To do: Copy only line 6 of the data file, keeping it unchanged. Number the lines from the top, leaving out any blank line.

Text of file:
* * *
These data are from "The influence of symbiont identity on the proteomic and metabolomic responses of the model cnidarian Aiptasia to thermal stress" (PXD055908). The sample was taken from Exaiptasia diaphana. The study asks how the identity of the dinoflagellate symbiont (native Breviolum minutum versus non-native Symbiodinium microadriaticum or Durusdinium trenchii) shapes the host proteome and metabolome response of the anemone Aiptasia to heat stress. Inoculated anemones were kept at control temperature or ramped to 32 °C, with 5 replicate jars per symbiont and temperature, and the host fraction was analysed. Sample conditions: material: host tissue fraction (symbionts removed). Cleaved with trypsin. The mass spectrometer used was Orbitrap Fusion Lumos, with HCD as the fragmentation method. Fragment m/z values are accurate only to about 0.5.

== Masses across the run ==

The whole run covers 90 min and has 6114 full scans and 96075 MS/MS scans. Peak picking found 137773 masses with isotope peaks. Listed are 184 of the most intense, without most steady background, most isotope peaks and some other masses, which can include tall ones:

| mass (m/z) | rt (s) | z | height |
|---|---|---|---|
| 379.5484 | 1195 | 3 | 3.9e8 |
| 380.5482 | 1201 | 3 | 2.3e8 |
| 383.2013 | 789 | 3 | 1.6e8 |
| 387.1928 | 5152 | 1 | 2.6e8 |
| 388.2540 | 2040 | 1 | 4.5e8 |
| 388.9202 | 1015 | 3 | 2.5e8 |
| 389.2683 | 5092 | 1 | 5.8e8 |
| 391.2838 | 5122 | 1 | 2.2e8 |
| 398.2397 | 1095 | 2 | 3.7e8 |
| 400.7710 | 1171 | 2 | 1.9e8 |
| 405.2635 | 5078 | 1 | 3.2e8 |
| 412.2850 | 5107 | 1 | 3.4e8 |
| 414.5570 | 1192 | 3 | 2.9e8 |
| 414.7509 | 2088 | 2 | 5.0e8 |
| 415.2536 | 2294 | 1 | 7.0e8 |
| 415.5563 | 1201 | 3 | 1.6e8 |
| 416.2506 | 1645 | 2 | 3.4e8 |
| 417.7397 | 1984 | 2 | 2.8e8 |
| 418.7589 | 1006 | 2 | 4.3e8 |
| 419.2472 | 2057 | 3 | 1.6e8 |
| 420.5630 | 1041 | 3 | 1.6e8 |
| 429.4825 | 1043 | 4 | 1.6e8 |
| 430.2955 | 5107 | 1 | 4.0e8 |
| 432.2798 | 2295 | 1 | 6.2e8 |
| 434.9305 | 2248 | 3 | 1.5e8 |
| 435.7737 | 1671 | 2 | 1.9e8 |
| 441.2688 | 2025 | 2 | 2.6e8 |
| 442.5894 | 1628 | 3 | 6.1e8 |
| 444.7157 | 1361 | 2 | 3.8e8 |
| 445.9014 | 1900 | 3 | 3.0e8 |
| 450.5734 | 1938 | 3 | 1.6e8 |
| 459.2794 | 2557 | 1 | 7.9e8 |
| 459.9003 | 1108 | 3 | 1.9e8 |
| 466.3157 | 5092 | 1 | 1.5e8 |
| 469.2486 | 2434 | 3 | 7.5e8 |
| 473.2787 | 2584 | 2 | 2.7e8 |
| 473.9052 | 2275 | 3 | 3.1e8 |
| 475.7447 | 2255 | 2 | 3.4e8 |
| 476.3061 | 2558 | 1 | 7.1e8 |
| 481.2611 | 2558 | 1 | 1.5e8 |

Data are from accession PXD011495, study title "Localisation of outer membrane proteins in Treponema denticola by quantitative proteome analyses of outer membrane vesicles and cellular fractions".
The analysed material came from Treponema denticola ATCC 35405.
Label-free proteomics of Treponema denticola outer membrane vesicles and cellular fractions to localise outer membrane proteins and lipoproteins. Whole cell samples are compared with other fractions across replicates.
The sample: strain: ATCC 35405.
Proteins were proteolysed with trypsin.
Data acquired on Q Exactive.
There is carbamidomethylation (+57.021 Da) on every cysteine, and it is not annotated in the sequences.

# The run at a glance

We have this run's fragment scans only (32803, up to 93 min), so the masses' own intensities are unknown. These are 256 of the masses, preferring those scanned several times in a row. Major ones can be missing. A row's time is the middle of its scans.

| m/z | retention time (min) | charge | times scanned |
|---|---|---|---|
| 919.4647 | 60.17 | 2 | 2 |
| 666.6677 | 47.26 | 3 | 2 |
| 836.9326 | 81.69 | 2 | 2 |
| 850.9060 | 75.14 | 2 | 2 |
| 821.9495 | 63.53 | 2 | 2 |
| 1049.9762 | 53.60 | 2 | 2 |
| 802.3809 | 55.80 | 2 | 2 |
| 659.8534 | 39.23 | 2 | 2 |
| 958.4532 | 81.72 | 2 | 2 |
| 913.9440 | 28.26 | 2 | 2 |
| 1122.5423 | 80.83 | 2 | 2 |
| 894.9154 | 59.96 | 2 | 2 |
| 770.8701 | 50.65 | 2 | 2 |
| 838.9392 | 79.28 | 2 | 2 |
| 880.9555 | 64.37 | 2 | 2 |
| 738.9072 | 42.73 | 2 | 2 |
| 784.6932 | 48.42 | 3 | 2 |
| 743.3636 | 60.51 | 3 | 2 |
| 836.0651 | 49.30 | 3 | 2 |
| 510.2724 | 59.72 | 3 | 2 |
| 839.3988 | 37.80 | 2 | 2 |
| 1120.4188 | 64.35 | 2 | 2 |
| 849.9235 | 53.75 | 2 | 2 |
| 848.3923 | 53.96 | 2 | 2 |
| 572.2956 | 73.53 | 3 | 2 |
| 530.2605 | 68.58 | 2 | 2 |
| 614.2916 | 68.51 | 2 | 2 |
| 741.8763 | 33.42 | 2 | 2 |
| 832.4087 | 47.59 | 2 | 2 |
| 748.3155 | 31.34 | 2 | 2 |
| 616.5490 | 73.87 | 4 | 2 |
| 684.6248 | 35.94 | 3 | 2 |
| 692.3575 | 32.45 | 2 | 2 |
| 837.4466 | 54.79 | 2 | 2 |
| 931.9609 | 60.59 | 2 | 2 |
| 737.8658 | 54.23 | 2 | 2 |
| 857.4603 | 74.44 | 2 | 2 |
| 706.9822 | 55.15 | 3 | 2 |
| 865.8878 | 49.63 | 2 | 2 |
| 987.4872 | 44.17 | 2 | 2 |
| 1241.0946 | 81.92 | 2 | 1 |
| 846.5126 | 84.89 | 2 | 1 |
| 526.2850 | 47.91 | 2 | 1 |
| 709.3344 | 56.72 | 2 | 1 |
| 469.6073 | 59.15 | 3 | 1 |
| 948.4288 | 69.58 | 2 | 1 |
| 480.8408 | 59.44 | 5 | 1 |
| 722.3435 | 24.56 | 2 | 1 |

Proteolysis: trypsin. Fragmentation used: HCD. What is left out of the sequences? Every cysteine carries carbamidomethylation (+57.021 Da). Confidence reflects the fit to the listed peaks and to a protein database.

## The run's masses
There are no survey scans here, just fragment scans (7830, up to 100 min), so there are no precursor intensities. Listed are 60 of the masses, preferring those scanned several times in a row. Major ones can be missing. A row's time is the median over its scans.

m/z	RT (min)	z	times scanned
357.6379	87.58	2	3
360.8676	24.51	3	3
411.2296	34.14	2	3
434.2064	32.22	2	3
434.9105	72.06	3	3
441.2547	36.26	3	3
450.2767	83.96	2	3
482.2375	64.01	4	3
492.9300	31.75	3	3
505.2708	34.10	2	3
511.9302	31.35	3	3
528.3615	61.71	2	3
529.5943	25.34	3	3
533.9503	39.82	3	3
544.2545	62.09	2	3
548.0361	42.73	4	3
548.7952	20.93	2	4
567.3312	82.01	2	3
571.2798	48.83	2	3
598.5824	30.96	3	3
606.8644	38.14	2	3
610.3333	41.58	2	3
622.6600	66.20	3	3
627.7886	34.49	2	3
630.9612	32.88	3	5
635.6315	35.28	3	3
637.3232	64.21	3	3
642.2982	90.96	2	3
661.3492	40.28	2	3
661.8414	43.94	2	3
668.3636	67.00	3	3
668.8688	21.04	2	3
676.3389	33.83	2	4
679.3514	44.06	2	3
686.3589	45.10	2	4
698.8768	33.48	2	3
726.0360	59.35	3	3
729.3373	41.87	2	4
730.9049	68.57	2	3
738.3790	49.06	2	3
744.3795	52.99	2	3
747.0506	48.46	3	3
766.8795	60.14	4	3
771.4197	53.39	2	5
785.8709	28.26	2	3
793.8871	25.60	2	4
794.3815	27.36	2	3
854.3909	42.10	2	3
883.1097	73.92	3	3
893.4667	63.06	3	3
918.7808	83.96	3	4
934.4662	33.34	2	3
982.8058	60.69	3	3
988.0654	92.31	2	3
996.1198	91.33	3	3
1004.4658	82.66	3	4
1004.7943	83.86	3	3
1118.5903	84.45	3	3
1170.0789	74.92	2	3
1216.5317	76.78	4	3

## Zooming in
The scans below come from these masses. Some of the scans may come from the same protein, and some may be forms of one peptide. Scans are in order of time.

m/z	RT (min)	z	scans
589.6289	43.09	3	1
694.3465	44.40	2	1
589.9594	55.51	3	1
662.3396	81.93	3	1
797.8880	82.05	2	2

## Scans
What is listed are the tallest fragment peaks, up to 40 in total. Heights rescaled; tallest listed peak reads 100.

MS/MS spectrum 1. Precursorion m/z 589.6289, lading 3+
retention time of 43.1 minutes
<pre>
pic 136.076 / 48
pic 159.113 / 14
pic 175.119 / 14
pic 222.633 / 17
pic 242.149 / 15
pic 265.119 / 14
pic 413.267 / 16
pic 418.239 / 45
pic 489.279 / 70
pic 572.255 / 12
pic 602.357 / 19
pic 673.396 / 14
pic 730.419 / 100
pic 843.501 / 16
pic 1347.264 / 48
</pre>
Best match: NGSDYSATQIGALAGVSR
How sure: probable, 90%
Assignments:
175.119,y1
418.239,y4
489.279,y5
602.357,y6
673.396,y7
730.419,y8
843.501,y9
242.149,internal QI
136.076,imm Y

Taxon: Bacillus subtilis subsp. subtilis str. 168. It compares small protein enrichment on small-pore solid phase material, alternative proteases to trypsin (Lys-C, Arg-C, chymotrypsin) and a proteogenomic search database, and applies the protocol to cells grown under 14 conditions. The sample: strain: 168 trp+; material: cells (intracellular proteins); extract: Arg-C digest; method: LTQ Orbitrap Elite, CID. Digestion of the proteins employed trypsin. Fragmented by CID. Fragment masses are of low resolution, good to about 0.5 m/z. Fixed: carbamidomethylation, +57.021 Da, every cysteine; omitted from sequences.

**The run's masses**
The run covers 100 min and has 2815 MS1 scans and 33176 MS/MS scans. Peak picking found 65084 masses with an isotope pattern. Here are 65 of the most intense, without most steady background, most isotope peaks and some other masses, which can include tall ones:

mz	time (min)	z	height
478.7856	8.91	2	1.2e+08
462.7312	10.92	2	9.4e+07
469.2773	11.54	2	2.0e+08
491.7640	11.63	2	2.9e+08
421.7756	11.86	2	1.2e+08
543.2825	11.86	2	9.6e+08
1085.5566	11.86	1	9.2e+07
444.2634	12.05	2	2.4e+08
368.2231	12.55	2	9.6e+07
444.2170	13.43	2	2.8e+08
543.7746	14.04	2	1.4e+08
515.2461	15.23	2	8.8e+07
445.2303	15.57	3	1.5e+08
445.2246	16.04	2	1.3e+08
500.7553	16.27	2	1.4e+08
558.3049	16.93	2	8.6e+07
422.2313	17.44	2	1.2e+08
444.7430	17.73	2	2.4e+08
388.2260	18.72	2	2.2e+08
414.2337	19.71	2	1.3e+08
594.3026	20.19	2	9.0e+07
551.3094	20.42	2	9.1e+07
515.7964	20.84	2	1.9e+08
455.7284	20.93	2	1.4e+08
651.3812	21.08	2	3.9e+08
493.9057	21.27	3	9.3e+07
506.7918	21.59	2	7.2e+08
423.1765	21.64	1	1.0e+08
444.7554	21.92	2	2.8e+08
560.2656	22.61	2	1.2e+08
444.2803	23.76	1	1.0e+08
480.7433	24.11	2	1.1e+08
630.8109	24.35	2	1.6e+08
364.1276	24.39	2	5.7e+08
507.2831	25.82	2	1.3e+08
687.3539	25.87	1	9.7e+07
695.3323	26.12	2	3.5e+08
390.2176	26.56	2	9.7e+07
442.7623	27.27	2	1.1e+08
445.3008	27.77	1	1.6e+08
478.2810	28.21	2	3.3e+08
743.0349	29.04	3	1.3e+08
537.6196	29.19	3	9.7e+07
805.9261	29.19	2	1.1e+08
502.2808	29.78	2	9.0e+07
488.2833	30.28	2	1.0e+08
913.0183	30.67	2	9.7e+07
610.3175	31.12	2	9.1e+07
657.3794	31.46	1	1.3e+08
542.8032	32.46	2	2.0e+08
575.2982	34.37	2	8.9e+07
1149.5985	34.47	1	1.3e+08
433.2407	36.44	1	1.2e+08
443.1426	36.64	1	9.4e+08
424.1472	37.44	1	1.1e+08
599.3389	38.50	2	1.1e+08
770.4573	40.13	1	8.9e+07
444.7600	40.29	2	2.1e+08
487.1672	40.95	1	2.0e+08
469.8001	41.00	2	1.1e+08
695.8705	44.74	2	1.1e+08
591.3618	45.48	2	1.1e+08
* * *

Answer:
| 379.5484 | 1195 | 3 | 3.9e8 |